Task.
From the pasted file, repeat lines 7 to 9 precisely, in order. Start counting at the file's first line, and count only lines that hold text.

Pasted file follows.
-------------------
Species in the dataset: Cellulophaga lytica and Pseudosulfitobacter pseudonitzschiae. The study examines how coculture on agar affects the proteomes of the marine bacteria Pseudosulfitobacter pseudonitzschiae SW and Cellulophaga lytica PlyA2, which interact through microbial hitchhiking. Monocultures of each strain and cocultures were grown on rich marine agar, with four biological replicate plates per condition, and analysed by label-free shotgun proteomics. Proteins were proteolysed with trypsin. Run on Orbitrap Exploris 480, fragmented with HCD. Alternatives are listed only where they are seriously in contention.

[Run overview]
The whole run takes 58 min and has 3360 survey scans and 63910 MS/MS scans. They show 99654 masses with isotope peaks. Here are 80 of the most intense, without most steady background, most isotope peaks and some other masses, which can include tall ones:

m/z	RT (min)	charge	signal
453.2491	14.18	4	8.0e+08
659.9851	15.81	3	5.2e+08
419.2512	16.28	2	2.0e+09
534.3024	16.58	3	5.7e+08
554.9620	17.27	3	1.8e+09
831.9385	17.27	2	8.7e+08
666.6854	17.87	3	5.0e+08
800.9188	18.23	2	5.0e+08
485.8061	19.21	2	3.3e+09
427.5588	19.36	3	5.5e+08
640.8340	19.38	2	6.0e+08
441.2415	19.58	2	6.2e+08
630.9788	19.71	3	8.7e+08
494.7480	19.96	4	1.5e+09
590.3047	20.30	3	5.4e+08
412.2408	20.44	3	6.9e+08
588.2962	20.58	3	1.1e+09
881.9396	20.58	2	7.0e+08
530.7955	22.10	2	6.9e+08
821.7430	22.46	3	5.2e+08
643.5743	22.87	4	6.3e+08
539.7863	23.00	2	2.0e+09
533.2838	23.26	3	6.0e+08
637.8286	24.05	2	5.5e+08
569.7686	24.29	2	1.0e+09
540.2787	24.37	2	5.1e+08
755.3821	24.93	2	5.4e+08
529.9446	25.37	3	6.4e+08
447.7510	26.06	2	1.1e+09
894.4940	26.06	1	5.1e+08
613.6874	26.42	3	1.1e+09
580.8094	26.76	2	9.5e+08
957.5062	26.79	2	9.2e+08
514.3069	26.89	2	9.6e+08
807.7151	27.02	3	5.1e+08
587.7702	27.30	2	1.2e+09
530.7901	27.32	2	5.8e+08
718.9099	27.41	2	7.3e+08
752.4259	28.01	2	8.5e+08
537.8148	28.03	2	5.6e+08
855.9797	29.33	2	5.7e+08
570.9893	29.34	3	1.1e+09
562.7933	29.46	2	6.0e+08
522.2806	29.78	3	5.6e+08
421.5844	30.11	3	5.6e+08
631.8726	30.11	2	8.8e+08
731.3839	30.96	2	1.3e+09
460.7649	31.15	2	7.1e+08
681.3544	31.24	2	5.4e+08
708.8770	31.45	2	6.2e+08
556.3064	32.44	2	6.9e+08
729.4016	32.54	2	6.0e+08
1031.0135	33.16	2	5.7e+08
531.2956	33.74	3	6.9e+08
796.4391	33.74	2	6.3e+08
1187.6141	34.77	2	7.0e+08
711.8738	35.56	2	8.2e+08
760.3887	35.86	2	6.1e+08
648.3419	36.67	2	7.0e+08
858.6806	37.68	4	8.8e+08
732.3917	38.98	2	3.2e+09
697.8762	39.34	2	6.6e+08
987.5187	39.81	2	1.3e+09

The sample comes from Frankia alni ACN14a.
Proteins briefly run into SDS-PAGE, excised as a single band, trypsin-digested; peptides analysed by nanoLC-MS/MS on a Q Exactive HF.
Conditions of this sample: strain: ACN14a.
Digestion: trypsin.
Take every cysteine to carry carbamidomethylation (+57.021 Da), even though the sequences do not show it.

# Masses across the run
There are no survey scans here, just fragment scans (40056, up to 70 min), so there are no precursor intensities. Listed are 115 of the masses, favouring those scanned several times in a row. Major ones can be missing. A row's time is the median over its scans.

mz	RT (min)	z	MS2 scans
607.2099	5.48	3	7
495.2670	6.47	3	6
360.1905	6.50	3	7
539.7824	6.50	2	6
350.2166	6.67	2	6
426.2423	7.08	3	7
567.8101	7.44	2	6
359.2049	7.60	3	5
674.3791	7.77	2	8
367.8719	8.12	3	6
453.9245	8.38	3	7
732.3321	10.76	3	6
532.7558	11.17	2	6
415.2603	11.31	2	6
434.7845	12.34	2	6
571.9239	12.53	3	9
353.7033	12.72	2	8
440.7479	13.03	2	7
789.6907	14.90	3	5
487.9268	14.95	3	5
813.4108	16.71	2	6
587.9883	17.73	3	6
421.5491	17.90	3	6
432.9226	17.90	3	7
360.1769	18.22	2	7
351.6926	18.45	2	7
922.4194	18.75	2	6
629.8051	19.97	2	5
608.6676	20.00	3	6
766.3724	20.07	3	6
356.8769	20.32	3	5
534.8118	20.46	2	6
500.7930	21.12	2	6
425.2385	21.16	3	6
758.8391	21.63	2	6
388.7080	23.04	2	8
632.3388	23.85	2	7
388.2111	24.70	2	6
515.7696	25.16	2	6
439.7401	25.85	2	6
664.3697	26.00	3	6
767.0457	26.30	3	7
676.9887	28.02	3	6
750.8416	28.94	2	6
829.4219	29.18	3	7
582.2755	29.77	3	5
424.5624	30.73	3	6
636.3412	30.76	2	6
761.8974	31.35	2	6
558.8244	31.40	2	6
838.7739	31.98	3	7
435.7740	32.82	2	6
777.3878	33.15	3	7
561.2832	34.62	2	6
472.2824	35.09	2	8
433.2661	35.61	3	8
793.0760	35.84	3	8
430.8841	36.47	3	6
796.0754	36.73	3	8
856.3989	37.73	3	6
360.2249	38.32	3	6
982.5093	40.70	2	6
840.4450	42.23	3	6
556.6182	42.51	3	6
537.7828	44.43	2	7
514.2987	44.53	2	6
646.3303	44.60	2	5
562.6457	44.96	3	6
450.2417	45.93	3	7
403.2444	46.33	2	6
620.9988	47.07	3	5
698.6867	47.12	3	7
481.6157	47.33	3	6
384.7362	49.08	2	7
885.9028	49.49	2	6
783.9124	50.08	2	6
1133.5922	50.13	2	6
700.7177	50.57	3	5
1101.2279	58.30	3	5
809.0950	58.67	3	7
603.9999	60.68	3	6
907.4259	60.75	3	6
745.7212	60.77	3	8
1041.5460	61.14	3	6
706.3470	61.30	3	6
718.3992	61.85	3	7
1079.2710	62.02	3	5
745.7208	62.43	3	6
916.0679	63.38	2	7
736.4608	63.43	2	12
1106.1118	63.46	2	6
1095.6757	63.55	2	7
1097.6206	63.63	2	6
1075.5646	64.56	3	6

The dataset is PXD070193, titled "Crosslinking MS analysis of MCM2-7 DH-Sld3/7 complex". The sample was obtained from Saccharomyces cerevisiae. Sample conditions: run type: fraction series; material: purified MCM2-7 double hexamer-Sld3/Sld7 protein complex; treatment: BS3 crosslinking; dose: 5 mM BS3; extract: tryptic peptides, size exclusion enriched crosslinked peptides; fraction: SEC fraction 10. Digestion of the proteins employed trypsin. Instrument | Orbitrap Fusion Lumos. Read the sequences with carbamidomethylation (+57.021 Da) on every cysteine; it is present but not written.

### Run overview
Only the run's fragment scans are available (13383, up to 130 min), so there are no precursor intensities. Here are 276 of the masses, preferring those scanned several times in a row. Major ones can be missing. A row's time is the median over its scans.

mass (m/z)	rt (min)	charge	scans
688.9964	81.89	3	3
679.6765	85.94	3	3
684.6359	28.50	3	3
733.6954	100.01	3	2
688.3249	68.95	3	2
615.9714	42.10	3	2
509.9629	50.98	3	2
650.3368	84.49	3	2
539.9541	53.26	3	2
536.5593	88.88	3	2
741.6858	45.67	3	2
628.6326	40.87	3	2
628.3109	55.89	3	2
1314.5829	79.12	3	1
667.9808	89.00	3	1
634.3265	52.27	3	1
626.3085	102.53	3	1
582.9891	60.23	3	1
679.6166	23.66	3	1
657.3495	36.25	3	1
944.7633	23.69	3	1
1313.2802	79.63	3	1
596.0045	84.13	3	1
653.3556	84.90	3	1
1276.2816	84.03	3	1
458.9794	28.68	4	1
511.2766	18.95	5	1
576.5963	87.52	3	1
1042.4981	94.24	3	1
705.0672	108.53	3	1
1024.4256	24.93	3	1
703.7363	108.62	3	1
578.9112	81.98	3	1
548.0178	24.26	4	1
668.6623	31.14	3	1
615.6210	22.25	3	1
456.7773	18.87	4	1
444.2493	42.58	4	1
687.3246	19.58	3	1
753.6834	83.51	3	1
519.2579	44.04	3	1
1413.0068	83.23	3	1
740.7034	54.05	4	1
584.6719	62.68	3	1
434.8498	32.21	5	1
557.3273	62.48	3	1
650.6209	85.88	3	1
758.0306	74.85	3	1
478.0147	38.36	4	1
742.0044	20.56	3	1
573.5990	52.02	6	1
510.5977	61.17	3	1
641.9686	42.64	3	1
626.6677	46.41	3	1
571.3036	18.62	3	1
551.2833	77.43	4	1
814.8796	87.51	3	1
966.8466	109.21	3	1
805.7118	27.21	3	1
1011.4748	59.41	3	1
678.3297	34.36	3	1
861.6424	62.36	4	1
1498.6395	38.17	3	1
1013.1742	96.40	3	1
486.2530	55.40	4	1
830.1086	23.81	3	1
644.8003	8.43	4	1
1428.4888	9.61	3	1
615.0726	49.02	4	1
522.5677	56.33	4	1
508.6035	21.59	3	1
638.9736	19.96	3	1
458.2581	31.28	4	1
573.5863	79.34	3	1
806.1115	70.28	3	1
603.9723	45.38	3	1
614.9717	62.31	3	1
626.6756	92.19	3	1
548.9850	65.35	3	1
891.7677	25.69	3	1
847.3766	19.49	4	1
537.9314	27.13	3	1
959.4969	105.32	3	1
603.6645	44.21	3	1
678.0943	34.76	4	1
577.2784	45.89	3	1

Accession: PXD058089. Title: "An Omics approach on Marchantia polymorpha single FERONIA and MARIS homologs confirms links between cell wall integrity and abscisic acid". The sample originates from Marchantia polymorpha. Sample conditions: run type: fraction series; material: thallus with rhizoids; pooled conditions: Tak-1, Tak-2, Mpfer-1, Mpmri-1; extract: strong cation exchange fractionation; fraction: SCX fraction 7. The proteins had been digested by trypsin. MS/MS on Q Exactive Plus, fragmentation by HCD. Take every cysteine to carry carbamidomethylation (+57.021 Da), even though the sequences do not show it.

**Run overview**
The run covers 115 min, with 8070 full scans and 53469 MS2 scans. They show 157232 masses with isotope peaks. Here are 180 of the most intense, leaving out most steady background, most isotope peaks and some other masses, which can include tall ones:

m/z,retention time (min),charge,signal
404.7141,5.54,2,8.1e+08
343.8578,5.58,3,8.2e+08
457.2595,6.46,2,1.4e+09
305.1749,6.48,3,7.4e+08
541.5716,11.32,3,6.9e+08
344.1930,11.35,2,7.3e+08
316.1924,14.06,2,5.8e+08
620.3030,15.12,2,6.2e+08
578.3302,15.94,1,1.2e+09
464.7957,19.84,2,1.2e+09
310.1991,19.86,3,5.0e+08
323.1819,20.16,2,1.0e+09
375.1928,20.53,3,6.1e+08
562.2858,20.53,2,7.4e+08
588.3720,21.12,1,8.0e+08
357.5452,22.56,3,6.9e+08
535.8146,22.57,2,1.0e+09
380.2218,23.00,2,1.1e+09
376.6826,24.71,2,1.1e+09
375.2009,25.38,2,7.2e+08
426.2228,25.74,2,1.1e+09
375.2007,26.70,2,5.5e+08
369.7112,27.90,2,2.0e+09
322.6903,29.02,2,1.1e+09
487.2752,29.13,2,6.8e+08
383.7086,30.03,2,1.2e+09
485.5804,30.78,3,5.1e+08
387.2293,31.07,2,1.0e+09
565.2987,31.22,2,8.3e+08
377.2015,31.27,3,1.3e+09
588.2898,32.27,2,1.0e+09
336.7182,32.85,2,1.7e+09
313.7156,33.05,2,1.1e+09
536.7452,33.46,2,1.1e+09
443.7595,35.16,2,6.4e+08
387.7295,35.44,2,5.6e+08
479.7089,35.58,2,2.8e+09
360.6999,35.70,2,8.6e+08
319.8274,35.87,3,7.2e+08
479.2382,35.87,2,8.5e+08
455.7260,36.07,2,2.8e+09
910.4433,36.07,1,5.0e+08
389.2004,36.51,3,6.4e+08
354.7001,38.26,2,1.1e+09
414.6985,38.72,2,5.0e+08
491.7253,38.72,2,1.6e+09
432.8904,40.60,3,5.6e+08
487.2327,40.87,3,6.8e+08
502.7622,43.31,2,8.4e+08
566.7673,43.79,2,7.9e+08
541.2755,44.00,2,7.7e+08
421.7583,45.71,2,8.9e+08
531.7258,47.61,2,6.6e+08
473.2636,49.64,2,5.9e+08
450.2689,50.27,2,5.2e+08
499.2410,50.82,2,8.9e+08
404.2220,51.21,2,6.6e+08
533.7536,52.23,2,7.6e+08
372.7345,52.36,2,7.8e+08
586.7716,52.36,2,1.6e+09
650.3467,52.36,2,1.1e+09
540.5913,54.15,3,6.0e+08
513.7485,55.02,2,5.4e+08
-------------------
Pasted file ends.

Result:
419.2512	16.28	2	2.0e+09
534.3024	16.58	3	5.7e+08
554.9620	17.27	3	1.8e+09